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The idea of placing a variety of daring instrumental personalities within different electronic-based sound collage nightmares is bold but, ultimately, hard to classify or grab onto. Dark Forces can't truly be called electronic music since the whole point of the music surrounds the integration of electronic and human elements, and it's hard to view it as free improvisation, since Alon Nechustan has painstakingly painted each musical canvas. Some might call it ambient music, but that tag usually describes a more transcendent form of musical meditation, or sonic numbness that doesn't really line up with Nechustan's doomy, futuristic picture of electronic disturbance, and no other descriptor really seems to do the music any justice.
An impressive collection of musical renegades was brought onboard for this project, and the only downside of the presence of these prized personnel comes from their not always having enough room to truly assert themselves. Tenor saxophonist Oleg Raskin comes out like a terrifying bird of prey at one point during his album-opening appearance, while cellist Okkyung Lee finds the right balance between soloist and soundscape collaborator and bassist Mark Dresser works nearly as well in his own setting; but other normally formidable voices. like trombonist Steve Swell and tuba titan Marcus Rojas, are never heard to their potential.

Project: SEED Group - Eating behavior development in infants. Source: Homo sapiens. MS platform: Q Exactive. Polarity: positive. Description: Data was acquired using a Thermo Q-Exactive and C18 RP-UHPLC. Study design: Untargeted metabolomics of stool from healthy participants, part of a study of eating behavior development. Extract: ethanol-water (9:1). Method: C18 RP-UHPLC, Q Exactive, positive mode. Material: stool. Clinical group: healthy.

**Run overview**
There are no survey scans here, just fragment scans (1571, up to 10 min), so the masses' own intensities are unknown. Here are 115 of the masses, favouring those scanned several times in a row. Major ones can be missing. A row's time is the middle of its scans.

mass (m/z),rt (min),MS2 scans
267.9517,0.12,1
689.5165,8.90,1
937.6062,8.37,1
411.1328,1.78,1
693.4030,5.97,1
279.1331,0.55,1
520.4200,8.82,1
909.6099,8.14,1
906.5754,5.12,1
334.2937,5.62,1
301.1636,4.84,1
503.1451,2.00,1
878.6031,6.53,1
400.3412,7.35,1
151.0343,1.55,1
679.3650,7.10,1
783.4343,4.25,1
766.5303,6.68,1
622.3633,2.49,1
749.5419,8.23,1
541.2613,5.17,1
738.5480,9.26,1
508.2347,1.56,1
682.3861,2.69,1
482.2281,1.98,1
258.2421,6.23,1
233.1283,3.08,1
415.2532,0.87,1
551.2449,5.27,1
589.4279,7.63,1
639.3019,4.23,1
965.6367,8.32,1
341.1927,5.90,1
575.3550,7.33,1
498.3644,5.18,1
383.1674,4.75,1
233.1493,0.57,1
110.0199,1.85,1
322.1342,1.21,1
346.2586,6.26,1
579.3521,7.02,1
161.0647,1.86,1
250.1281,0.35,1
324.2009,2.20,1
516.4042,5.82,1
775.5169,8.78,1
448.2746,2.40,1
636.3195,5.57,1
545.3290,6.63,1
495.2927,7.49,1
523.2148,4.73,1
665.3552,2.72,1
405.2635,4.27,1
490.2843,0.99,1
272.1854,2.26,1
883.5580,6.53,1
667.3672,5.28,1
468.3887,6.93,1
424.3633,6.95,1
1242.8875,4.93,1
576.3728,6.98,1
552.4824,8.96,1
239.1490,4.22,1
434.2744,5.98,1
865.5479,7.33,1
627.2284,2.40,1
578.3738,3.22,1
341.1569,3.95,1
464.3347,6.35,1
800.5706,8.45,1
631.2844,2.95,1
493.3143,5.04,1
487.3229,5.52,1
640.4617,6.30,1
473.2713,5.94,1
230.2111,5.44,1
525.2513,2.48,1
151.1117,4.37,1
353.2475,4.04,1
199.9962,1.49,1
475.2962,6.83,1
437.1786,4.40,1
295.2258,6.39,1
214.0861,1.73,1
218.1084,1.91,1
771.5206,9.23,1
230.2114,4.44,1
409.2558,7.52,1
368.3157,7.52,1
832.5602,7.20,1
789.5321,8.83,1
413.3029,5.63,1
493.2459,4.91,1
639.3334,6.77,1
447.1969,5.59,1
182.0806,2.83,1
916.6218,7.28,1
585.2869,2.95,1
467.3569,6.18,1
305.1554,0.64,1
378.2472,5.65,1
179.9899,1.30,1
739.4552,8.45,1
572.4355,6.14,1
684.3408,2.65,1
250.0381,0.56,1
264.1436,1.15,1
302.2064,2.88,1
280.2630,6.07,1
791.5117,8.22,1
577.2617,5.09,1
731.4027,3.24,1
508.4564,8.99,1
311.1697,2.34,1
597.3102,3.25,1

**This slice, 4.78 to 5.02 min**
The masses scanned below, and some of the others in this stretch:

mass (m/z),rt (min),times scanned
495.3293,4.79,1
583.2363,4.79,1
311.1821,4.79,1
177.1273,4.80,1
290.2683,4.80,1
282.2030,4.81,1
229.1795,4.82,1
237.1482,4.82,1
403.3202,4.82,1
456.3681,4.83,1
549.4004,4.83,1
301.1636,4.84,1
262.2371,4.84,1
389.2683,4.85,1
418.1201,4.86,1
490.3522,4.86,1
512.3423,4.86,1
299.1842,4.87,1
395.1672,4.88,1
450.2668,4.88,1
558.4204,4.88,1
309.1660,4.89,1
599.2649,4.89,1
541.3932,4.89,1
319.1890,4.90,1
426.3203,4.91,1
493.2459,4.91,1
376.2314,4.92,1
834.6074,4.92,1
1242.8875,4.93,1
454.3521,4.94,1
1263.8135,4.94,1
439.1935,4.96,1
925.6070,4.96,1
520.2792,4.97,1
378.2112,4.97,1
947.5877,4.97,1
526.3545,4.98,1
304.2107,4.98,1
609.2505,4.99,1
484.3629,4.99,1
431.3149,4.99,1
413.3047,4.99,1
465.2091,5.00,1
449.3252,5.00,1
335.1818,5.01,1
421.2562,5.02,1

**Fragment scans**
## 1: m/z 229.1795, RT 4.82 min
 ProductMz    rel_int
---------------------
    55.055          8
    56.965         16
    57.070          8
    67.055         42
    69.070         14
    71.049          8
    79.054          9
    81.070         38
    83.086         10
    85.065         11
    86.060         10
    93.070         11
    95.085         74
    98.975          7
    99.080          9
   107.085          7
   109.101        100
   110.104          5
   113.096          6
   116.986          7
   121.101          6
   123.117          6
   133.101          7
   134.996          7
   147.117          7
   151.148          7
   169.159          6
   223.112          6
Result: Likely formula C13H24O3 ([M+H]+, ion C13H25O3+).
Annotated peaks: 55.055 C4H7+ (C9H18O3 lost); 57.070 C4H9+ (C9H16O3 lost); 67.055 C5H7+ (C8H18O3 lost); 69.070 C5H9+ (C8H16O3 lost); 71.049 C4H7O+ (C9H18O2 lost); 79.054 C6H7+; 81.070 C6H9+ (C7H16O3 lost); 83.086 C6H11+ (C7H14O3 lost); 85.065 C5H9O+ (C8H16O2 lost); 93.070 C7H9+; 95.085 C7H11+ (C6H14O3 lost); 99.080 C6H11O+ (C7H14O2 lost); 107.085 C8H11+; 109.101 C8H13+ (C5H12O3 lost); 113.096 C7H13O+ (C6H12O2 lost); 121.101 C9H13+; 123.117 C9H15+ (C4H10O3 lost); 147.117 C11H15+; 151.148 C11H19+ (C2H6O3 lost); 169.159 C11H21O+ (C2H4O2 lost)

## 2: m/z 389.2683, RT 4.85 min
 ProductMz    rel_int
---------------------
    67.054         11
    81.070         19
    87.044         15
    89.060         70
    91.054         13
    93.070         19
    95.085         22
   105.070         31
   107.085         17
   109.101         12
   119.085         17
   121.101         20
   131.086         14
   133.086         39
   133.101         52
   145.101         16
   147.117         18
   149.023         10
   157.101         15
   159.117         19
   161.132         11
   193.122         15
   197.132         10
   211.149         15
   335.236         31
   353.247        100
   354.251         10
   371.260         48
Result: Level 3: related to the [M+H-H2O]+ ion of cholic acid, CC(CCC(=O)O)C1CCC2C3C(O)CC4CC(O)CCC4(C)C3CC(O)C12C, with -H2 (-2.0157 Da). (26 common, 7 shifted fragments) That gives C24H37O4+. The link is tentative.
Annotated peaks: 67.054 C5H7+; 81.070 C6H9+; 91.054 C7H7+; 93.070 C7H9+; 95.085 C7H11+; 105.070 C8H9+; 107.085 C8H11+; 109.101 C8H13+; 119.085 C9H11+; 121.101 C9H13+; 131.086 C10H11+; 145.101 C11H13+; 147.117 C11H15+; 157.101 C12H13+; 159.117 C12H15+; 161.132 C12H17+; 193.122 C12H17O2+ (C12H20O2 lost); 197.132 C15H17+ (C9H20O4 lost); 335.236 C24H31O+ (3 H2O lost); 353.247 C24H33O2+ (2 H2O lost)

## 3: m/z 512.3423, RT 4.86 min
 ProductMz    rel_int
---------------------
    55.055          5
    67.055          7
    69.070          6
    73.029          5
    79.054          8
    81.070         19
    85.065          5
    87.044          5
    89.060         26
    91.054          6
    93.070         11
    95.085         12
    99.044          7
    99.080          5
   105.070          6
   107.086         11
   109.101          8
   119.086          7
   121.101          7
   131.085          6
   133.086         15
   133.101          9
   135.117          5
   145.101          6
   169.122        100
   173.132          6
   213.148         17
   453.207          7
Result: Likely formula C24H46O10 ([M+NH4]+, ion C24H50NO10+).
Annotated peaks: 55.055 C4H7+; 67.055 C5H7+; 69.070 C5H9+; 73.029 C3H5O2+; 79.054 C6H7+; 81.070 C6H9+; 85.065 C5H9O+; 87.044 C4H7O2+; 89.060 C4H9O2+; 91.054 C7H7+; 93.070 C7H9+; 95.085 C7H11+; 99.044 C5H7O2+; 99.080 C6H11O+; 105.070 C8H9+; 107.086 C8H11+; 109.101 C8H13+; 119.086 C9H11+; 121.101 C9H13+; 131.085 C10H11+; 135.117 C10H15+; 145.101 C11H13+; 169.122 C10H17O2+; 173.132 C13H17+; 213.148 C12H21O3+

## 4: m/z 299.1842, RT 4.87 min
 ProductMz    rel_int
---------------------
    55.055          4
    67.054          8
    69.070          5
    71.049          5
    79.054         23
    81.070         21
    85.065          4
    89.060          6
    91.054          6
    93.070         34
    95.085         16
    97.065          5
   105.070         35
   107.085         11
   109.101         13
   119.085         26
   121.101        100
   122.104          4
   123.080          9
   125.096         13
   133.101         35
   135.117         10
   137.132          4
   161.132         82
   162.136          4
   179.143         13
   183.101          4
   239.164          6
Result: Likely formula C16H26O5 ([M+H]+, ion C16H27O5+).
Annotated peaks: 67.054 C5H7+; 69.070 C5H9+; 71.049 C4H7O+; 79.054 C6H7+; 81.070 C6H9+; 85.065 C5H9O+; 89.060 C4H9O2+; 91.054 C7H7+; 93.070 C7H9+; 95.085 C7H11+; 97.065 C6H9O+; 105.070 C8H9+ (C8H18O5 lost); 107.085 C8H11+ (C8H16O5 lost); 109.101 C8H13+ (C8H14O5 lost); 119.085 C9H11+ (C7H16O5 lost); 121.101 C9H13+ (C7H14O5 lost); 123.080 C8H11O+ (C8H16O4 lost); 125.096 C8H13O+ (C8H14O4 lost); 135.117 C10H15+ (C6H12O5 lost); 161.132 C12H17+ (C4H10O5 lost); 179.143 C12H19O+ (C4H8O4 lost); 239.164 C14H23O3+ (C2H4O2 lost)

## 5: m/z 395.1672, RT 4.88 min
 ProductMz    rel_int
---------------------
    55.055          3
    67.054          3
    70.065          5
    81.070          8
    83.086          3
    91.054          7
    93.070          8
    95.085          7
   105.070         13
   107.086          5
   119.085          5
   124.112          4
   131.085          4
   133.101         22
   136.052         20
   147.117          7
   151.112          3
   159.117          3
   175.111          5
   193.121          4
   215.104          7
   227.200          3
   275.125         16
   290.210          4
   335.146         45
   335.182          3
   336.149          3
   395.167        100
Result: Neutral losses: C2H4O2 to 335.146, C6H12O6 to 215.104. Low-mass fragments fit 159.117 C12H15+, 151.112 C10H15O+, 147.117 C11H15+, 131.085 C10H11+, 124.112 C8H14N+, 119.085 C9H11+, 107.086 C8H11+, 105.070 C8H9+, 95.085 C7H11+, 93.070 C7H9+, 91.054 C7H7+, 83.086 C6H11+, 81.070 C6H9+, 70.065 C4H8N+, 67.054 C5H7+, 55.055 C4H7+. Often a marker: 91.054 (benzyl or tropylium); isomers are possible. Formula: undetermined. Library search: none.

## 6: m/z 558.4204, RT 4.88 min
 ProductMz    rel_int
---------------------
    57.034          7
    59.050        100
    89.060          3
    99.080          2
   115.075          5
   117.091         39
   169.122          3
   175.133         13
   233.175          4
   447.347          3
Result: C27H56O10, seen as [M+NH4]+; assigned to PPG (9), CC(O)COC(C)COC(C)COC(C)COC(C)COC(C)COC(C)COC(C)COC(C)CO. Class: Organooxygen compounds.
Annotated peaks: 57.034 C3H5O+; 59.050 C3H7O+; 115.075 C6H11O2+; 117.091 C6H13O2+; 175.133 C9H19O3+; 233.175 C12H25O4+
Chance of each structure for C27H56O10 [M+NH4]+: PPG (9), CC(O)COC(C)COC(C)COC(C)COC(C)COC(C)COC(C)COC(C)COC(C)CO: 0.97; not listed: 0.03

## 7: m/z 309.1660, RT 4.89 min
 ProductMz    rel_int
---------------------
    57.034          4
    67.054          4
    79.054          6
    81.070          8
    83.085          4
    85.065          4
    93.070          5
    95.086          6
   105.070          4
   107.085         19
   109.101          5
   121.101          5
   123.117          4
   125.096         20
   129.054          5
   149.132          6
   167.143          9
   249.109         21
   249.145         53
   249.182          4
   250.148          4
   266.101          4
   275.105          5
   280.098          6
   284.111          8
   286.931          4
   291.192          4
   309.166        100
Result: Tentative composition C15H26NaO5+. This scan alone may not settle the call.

The pieces themselves are frightening trips through the darkest recesses of the human mind, as Nechustan creates a form of musical psychopathy that terrifies more from its potential for what may come around the corner than what is actually there. In this respect, Nechustan is able to conjure the elements of fear and uncertainty that reign supreme in the heads of horror movie lovers, while also creating left-of-center music that's out of this world. Dark Forces truly paints Nechustan as a downtown doomsayer, capable of crafting devilish musical works that combine man and machine in disturbing fashion.
Jazz is a creative explosion of individual freedom and communication.
I was first exposed to jazz when I was a kid. My father had a music store.
The best live performance I ever attended was Kenny Garrett in Harlem, New York.
The first jazz record I bought was Saxophone Colossus by Sonny Rollins.
My advice to new listeners is keep listening!